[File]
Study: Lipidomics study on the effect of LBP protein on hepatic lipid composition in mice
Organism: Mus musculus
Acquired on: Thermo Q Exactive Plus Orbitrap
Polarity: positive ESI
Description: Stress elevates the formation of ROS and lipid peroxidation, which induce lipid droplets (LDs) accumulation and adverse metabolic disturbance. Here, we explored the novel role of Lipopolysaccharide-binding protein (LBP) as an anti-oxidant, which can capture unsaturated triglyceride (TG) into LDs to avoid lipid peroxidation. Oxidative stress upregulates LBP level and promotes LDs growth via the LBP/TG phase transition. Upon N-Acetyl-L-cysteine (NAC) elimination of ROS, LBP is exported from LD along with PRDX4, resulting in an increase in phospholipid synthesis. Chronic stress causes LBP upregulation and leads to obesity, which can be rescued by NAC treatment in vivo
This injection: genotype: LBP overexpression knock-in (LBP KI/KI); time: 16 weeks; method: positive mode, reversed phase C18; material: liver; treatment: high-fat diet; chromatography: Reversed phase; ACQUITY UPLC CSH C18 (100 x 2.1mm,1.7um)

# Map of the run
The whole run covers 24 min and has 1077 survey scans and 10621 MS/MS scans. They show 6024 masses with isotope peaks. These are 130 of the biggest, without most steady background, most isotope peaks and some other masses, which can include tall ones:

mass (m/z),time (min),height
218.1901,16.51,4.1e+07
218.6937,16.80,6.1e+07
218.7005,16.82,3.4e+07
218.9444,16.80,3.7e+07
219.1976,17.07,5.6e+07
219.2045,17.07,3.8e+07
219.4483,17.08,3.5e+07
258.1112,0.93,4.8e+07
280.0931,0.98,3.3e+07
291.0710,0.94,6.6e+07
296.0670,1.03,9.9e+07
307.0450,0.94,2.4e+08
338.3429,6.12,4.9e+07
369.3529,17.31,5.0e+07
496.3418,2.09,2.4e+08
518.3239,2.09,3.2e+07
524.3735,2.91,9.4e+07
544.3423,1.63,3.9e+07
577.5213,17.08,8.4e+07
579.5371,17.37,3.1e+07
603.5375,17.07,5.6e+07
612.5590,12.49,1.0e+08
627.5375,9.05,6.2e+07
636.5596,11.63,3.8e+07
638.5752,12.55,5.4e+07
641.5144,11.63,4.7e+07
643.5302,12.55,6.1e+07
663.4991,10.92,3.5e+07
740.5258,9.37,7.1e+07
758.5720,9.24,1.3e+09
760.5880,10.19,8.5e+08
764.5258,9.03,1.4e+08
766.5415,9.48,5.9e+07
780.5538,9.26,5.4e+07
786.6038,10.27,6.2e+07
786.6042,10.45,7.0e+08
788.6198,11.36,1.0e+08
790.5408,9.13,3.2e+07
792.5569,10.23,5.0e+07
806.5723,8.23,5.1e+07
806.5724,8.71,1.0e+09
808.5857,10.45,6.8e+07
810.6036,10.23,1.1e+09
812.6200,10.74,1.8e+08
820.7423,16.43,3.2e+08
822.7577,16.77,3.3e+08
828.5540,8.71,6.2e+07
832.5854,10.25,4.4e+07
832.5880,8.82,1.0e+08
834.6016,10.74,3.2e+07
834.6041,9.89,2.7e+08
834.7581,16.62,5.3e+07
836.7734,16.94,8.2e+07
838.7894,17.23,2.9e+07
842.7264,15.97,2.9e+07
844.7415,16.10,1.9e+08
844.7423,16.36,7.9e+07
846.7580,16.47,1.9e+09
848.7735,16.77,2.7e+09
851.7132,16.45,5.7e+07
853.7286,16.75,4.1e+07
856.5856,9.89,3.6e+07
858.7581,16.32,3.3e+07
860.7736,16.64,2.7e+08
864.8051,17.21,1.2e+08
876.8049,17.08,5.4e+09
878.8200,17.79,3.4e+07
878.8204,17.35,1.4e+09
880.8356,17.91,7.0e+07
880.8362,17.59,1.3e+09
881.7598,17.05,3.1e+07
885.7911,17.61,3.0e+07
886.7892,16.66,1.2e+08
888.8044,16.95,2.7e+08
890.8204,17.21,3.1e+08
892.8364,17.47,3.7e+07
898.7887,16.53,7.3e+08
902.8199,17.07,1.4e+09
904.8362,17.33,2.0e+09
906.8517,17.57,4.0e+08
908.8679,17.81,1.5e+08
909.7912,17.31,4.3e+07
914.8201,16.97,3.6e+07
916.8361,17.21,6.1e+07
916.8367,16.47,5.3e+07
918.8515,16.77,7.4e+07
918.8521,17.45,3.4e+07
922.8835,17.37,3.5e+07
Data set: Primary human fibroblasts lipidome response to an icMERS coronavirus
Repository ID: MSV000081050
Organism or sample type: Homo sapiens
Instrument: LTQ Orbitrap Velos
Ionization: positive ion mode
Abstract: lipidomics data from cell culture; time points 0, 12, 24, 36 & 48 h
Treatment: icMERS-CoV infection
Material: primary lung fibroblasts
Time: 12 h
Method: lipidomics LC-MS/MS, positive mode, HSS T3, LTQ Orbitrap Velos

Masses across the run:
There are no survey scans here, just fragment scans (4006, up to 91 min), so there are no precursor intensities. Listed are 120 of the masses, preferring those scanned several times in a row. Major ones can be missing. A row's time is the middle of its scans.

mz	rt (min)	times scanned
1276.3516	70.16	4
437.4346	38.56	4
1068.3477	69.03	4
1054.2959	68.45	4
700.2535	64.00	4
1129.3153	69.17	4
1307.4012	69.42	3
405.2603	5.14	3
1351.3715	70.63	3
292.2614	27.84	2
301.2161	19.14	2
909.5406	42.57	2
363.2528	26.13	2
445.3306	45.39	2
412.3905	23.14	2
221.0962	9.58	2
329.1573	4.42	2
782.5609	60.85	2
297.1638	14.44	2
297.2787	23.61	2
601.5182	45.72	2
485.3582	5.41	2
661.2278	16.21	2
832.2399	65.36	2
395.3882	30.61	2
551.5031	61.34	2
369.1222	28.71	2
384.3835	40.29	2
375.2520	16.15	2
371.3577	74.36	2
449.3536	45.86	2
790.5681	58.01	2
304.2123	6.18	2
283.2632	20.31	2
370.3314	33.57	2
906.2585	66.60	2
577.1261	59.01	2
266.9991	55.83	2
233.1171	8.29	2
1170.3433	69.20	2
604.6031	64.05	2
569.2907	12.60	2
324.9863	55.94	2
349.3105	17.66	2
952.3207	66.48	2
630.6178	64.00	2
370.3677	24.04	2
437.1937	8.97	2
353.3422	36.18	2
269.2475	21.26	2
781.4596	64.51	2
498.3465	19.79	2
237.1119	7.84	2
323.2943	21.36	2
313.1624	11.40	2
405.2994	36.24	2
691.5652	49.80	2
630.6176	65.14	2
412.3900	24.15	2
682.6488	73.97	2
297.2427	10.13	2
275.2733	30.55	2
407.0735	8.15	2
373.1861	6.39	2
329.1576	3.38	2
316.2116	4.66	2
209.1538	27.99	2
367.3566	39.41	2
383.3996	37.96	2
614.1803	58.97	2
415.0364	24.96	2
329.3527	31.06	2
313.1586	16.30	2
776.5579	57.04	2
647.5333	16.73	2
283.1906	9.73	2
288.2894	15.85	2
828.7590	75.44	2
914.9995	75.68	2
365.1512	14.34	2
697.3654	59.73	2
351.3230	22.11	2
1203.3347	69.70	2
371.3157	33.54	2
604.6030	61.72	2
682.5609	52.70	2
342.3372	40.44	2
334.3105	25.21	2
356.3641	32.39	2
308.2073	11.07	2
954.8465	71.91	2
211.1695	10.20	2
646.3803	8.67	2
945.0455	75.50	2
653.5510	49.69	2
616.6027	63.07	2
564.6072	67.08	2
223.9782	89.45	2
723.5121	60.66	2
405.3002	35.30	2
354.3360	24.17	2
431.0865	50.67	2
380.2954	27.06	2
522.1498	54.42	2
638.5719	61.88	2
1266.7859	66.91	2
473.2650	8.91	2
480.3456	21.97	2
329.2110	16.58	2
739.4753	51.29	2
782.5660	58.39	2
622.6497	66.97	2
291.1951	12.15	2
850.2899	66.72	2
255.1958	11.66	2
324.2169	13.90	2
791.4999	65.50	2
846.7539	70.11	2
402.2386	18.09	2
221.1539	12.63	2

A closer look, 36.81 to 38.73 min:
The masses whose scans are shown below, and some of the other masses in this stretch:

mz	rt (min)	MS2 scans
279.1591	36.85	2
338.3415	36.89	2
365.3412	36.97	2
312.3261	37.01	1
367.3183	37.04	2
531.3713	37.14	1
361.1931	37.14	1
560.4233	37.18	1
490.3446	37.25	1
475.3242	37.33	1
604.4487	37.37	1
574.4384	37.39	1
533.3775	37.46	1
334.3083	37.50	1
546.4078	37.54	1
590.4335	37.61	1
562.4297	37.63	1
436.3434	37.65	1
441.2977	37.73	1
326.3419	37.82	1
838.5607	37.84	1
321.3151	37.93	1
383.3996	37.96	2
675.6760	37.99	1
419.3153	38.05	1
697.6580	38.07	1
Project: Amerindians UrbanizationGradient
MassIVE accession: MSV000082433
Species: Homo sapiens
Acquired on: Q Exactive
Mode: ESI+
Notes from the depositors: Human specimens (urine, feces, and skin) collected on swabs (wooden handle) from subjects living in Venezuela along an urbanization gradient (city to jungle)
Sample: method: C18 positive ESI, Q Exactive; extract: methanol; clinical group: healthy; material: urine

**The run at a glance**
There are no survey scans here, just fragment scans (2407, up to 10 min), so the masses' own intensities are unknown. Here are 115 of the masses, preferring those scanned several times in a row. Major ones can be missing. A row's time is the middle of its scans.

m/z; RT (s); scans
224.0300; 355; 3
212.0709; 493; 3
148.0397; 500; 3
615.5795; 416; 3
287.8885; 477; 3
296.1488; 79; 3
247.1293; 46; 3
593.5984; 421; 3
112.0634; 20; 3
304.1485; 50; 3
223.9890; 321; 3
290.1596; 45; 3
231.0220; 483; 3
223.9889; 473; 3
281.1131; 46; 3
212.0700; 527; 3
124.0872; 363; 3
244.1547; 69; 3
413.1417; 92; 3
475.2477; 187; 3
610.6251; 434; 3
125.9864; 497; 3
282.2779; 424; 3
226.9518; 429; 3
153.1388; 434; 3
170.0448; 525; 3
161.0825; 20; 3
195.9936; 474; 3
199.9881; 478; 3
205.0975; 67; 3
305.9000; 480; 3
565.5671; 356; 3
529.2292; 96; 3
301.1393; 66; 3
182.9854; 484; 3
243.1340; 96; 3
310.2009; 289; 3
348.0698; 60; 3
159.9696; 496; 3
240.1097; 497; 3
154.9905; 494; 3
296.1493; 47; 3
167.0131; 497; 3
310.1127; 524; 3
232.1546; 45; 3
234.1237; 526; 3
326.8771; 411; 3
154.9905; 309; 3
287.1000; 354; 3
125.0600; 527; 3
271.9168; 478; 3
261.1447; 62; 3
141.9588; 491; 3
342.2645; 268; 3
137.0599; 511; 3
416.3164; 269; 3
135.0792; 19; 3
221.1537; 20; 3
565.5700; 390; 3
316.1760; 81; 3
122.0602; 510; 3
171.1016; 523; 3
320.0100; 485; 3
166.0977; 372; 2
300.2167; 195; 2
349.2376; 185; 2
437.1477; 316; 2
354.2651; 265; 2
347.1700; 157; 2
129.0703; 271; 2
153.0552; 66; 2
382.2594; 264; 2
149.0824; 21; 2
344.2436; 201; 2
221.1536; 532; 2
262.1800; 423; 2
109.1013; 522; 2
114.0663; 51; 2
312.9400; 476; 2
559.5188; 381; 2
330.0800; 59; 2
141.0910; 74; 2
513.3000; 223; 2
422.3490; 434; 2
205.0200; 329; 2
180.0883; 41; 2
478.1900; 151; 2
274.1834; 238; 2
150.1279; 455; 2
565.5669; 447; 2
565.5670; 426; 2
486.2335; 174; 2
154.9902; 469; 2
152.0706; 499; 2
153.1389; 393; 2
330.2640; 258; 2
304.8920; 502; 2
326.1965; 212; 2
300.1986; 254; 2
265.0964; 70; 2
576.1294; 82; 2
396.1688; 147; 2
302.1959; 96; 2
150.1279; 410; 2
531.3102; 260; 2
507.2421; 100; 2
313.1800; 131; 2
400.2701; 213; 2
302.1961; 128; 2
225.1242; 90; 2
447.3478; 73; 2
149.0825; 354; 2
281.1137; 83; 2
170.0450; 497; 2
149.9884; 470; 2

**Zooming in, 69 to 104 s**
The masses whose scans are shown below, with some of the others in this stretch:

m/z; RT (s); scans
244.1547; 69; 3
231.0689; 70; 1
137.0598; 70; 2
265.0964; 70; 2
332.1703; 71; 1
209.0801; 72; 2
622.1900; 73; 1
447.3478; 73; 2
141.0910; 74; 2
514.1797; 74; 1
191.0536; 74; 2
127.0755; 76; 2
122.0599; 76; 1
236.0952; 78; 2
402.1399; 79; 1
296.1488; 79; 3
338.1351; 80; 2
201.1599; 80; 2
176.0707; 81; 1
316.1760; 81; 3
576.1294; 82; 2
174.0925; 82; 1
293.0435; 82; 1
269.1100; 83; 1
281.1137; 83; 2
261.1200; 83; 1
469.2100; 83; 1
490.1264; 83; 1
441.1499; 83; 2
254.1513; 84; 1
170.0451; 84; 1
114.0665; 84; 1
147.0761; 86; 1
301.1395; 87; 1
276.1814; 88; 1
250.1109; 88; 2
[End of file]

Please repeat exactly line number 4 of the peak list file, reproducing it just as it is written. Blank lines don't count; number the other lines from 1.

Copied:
Polarity: positive ESI